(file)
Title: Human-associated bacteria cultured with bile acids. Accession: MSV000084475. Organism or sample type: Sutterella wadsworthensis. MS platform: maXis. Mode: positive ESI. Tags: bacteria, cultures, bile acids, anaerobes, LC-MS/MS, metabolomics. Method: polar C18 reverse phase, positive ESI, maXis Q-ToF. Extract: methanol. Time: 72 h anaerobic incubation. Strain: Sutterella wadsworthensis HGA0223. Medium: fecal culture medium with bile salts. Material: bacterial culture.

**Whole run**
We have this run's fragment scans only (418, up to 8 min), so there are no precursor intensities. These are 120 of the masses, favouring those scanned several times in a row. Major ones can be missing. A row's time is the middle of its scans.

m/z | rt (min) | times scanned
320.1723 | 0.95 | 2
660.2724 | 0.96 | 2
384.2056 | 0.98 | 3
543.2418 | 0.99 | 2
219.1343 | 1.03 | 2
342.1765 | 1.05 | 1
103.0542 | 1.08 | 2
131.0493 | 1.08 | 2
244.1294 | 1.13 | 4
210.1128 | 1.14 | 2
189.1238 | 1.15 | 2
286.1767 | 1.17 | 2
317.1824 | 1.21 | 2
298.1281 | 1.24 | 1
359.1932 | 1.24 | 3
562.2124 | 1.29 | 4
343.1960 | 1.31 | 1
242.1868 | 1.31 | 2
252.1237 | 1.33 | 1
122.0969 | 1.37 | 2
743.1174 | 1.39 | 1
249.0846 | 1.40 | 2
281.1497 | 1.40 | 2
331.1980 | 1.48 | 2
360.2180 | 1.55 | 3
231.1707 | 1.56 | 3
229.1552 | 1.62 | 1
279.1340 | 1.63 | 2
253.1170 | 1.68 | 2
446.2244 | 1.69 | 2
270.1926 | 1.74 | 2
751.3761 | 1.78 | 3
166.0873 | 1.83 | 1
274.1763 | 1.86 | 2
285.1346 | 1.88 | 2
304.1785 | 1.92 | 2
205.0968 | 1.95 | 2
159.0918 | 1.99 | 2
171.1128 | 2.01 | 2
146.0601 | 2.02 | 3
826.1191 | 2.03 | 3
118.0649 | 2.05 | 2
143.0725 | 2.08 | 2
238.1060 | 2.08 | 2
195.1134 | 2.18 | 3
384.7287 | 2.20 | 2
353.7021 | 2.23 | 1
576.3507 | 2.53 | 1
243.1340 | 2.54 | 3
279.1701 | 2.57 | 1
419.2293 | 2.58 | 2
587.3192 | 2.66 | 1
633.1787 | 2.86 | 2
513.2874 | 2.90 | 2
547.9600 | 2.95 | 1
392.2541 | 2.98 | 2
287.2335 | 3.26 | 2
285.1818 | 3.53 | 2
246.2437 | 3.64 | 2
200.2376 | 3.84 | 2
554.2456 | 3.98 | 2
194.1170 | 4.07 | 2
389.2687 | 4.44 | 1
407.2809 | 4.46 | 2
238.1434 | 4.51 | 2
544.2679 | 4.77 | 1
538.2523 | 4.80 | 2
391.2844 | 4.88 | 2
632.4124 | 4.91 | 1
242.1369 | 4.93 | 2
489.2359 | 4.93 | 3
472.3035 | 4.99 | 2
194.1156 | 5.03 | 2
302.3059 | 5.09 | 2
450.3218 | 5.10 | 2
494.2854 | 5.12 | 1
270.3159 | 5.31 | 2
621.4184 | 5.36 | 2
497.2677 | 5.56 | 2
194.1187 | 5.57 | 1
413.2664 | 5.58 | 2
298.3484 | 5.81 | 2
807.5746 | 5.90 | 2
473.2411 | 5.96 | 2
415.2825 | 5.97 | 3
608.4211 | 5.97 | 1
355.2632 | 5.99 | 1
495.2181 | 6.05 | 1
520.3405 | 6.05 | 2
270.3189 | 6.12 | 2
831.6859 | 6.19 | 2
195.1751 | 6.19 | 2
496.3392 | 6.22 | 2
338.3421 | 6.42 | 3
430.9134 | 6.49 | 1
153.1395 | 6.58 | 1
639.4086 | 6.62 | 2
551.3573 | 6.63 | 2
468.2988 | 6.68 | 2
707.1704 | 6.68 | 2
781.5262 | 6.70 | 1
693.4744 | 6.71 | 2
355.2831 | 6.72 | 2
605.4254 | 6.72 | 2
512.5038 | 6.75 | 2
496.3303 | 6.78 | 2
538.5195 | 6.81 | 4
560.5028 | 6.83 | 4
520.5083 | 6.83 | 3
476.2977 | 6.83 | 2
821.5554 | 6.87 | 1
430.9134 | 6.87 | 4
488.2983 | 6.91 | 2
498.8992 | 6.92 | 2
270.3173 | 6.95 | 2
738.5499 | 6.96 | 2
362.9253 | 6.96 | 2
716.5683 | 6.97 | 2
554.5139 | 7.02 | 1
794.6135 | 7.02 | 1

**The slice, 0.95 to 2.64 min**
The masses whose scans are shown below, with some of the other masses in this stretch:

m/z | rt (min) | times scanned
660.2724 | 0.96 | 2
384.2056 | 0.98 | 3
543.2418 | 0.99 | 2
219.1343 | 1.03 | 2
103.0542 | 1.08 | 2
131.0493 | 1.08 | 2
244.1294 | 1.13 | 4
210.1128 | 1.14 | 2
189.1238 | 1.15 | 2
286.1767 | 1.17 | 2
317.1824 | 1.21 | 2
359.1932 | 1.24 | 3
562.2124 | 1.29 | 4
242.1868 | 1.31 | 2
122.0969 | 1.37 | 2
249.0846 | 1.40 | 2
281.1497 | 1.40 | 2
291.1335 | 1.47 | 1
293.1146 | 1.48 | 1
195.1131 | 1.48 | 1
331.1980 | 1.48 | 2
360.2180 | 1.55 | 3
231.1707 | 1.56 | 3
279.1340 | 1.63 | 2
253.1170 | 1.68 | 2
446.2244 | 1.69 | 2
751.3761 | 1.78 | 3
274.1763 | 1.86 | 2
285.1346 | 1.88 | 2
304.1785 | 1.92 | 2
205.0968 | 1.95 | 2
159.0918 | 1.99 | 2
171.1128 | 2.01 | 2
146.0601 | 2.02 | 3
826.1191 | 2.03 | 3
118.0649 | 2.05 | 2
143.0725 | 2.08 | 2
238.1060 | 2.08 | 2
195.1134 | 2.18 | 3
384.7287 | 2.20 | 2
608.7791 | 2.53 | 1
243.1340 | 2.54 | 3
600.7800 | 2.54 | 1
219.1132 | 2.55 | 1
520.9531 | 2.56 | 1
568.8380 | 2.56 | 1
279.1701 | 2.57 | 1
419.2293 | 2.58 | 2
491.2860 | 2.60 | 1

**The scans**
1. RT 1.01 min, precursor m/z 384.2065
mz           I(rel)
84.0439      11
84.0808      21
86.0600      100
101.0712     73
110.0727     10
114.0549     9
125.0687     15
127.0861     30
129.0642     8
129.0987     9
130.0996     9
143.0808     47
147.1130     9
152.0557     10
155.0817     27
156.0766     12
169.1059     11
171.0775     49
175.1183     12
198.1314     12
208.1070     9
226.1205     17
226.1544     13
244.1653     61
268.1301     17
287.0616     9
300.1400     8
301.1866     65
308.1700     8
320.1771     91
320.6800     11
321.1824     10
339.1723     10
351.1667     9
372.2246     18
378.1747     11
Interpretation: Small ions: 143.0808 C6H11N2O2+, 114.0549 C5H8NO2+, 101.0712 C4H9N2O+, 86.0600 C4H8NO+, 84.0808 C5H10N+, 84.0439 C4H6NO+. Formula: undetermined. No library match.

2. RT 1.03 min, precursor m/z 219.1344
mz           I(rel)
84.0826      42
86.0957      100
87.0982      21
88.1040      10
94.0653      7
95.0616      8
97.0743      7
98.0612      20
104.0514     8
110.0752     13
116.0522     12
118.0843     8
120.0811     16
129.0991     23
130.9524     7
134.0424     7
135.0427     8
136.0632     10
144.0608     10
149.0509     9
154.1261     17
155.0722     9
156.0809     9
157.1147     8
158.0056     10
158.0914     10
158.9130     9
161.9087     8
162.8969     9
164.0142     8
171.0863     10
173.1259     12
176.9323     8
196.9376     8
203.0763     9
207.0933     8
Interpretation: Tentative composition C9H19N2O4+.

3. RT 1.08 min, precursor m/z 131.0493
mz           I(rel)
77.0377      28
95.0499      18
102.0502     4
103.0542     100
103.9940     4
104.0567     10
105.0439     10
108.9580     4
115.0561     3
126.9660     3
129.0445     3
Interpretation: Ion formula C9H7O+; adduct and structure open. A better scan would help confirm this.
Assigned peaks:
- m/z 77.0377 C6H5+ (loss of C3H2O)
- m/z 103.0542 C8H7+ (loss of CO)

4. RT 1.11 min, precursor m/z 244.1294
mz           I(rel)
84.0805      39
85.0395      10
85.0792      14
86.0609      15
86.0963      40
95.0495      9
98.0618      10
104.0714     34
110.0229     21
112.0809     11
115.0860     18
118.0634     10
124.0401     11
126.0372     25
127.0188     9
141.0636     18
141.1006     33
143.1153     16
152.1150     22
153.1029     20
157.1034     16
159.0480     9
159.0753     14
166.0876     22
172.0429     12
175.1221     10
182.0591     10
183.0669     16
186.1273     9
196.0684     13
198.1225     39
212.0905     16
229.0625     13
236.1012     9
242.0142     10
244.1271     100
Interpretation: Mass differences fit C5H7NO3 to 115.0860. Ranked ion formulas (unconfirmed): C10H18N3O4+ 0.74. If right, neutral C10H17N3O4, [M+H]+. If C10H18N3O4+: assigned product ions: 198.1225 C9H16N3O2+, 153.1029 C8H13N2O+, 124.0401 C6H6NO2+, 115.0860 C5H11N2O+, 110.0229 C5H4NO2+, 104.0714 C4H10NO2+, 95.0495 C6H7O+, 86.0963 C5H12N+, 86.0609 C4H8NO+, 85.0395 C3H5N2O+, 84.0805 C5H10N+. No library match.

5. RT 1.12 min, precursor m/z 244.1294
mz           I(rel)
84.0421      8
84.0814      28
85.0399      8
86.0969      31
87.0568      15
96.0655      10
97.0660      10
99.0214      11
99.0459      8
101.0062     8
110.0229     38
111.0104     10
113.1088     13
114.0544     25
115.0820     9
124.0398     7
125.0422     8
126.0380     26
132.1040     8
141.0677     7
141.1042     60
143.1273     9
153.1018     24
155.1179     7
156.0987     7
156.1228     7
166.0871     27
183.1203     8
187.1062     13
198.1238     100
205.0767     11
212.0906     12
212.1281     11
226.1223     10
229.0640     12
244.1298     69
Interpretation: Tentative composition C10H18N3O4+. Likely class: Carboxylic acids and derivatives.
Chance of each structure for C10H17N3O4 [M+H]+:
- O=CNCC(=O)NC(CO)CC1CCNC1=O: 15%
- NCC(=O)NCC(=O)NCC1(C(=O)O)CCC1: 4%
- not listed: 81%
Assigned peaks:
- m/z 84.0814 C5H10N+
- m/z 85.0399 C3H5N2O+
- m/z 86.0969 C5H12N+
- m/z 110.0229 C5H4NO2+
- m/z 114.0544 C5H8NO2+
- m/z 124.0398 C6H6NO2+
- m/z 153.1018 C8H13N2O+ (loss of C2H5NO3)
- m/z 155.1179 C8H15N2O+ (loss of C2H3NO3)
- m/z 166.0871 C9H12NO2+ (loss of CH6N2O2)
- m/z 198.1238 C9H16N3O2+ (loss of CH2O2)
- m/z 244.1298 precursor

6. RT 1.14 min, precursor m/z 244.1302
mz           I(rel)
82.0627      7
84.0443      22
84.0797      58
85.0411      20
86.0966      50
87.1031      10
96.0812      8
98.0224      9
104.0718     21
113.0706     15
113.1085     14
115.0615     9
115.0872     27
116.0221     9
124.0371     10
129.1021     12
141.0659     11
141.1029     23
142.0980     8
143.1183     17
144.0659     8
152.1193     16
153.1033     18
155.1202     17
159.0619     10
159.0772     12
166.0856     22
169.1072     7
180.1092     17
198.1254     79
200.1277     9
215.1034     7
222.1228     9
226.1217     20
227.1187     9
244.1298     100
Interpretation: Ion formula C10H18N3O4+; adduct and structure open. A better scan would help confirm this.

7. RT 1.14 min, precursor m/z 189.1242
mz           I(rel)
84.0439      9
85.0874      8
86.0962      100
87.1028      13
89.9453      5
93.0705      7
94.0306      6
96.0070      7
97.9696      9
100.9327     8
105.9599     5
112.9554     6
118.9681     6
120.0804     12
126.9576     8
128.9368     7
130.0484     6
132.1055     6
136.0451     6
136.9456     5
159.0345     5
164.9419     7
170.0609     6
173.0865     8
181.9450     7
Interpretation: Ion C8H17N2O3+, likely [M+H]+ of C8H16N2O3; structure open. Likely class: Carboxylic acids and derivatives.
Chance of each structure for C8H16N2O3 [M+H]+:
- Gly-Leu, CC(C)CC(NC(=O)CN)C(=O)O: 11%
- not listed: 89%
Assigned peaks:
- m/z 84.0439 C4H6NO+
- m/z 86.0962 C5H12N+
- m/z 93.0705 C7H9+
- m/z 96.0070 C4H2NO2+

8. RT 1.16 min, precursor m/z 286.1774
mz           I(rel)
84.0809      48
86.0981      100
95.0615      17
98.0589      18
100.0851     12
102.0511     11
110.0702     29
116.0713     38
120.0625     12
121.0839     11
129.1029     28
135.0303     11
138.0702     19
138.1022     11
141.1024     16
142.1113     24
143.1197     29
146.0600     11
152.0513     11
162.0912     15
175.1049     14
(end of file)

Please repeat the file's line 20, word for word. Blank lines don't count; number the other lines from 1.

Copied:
562.2124 | 1.29 | 4